Perception is Everything
An individual will be classed as disabled under the Equality Act 2010 if they have a physical or mental impairment that has a ‘substantial’ and ‘long-term’ impact on their ability to carry out normal daily activities’. All disabled employees are protected from discrimination and their employers are required to make reasonable adjustments to their working environment, if necessary. But what if the employer only perceives there to be a disability or potential deterioration of a condition. Do those rights still arise?
The recent case of Chief Constable of Norfolk v Coffey UKEAT/0260/16 (19 December 2017) addressed the perception of disability under the Equality Act 2010, and we will summarise it here to help illustrate the perceived disability issue.
Mrs Coffey was employed as a police constable in Wiltshire. The police have a national standard for allowable hearing loss and Mrs Coffey was just outside this parameter but, following national guidance Wiltshire Police required her to complete a practical functionality test. After passing this test they concluded that no reasonable adjustments were required, and she was able to continue in her role as a PC. However, she then applied to transfer to Norfolk Constabulary. She underwent a further hearing test which confirmed that there was no hearing deterioration but the ACI (Acting Chief Inspector) for Norfolk refused her application, based on her not meeting the hearing level for the police.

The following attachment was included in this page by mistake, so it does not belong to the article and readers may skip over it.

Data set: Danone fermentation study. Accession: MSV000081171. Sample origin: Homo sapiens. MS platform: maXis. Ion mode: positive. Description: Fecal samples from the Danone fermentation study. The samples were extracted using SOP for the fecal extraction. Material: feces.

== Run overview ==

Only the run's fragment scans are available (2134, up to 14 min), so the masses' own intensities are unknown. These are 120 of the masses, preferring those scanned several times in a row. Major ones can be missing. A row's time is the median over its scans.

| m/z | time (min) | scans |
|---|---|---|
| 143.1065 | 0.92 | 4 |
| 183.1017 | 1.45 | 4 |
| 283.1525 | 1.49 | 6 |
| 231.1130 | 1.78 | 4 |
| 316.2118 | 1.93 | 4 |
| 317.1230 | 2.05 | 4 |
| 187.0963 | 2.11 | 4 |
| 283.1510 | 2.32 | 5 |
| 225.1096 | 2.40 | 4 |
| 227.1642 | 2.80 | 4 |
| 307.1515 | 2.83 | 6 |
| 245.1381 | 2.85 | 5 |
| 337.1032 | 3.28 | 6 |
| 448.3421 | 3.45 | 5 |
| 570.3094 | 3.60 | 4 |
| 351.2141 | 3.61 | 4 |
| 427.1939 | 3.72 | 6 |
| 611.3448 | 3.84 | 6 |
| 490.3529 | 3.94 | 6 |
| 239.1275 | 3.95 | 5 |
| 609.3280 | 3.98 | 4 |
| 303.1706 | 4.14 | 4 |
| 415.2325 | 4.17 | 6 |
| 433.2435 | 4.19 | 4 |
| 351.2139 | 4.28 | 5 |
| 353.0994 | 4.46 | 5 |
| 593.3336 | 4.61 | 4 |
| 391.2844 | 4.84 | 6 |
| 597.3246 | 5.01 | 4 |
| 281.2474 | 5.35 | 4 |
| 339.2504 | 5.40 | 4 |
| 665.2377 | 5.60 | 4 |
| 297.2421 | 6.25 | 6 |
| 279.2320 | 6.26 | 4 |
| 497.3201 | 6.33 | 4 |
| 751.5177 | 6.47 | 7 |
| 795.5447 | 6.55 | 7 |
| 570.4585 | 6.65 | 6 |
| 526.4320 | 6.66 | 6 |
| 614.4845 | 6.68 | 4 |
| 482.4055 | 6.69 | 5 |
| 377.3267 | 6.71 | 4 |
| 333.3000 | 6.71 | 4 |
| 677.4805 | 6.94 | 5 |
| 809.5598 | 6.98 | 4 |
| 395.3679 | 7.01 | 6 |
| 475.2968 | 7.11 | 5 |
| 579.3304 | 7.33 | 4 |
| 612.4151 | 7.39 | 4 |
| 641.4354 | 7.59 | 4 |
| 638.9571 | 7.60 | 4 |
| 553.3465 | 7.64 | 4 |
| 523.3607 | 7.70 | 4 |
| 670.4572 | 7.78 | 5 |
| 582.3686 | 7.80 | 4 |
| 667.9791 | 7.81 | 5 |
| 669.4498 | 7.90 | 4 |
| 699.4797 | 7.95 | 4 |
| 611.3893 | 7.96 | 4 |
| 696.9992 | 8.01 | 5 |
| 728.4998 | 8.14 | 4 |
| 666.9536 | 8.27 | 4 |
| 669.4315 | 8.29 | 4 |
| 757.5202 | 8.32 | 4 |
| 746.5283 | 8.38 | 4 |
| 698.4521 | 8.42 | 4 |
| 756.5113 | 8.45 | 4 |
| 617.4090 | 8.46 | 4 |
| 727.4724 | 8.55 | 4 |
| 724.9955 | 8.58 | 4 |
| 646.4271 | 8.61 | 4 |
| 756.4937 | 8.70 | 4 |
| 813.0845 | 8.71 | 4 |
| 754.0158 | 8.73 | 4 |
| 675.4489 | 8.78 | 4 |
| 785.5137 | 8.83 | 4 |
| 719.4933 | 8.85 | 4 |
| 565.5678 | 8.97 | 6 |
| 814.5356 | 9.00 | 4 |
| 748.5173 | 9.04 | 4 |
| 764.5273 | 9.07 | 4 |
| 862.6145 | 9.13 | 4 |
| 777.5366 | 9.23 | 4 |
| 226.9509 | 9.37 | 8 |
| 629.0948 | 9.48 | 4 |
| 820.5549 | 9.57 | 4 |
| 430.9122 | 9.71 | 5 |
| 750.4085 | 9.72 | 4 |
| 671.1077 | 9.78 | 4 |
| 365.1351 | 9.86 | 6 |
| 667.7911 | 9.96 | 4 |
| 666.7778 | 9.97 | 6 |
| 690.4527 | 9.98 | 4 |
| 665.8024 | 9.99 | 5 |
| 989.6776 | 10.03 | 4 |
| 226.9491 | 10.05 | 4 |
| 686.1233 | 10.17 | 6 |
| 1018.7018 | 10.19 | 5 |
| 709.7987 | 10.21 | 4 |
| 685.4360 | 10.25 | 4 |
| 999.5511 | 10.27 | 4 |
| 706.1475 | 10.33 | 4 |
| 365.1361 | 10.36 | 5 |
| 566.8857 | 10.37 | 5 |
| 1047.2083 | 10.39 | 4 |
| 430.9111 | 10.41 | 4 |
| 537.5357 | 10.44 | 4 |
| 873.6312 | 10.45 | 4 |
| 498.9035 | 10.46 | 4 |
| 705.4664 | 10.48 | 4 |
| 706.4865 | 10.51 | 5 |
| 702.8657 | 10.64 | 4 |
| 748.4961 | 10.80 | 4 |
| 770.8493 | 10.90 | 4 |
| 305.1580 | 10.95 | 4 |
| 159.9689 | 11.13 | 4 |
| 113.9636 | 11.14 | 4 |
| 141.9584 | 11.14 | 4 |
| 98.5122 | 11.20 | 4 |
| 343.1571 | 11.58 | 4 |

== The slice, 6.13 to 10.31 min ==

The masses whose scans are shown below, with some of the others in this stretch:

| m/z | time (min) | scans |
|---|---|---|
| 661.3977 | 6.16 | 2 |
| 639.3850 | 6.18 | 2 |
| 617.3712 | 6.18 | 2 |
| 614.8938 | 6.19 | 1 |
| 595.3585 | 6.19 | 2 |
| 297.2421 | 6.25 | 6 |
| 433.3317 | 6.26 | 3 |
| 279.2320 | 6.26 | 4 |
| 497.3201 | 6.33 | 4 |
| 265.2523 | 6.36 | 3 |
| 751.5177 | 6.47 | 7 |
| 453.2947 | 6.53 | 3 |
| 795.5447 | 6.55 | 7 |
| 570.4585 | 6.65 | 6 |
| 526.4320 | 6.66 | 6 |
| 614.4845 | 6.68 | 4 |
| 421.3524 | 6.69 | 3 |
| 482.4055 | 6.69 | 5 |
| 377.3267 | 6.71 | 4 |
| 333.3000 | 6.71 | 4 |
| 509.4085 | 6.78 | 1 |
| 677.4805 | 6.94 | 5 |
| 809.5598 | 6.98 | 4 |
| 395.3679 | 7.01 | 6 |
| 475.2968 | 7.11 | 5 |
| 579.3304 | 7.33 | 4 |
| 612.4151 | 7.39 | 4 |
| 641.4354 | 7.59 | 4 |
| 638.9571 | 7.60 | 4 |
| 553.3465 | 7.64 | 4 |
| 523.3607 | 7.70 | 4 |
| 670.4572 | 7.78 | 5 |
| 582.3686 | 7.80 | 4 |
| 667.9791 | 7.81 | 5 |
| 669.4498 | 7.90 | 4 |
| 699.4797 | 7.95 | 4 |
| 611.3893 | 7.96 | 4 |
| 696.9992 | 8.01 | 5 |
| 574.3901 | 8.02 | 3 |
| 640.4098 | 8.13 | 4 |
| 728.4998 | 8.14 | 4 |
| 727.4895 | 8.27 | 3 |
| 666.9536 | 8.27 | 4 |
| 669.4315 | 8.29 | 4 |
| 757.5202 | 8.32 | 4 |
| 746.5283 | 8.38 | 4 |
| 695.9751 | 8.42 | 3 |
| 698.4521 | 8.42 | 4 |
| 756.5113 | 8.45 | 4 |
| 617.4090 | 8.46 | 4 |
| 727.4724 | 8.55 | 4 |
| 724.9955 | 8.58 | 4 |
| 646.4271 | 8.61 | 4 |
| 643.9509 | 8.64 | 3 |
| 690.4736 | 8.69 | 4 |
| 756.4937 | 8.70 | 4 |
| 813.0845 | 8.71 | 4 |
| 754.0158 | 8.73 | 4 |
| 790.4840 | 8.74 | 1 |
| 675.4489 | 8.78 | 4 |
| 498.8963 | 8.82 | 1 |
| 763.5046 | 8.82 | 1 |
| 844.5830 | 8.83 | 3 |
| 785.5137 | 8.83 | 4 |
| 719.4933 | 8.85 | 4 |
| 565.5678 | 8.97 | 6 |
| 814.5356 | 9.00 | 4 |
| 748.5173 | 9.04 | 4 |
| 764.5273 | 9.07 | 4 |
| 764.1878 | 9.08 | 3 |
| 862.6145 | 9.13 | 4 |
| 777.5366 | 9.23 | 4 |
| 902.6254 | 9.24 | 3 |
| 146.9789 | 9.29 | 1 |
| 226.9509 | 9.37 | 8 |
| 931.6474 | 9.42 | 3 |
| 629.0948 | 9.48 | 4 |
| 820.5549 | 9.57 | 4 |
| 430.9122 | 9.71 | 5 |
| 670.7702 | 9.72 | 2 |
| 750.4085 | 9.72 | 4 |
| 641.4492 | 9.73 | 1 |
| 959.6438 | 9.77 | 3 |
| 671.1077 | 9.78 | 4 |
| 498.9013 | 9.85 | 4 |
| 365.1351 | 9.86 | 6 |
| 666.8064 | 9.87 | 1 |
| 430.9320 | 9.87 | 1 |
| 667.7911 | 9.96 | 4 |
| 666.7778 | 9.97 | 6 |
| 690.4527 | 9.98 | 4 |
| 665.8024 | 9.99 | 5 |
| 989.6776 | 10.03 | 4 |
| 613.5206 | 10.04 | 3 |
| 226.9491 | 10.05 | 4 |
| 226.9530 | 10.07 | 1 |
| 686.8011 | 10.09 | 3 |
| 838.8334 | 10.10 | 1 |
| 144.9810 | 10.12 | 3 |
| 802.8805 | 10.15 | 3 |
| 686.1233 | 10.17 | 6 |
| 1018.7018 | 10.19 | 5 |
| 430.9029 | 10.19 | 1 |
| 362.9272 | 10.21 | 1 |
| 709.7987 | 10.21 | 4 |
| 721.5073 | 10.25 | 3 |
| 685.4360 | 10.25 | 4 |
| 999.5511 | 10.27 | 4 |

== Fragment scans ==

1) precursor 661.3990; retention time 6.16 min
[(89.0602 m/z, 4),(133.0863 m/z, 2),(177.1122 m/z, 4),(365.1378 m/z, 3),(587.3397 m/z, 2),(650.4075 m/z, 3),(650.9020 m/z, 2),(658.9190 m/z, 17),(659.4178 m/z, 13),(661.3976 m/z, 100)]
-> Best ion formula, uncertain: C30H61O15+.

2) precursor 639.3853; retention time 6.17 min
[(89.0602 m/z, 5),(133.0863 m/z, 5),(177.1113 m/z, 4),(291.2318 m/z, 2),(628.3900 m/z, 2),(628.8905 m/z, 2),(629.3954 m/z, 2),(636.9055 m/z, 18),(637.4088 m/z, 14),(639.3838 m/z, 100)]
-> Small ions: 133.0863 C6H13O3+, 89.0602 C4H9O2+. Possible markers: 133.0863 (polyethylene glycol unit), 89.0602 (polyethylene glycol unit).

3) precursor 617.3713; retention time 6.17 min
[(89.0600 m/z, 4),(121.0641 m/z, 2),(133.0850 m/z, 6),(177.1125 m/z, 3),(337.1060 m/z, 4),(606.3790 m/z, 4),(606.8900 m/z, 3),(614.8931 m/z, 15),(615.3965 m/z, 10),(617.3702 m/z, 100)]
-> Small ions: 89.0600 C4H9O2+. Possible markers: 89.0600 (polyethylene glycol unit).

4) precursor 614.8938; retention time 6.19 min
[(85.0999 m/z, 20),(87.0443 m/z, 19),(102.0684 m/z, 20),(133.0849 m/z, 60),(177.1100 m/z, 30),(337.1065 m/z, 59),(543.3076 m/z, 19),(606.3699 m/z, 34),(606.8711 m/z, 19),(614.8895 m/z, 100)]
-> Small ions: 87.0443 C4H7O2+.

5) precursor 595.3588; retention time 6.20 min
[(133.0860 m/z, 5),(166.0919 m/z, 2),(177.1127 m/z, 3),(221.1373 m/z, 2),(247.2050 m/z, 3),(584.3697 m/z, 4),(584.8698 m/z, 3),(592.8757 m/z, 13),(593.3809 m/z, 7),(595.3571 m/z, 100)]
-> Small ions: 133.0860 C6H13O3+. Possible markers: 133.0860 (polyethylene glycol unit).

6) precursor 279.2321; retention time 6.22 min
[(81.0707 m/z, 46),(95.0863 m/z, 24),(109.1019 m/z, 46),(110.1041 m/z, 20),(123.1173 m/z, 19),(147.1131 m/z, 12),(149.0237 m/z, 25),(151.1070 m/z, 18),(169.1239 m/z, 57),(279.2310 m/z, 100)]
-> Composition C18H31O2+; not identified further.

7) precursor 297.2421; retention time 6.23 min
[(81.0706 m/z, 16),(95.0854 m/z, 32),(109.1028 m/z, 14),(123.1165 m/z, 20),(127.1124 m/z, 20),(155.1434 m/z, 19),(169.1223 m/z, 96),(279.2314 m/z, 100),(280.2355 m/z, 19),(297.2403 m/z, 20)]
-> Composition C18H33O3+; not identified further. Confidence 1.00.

No functionality test was carried out on this occasion and so Mrs Coffey believed that she had been discriminated against and took her clam to the Employment Tribunal. In particular, she believed that she had been discriminated against as the ACI ‘perceived’ she had a disability as defined by the Equality Act 2010. The ACI denied this and claimed the decision was made to limit costs and resources and that she did not believe Mrs Coffey had a disability as defined by the Act. The tribunal upheld Mrs Coffey’s claims and agreed that the ACI perceived that she suffered from a disability (or a condition that was likely to deteriorate and become a disability) that would have required the Norfolk Constabulary to make adjustments to her role. The claim of discrimination therefore succeeded. The constabulary appealed to the EAT (Employment Appeal Tribunal) but the Appeal Tribunal upheld the original decision.
So as an employer it is vital to ensure that employees are not discriminated against on the basis of any actual or perceived disability.
If you have any queries or wish to discuss any aspect of employment law, please contact Amanda Pillinger on 01789 336 957 or email@example.com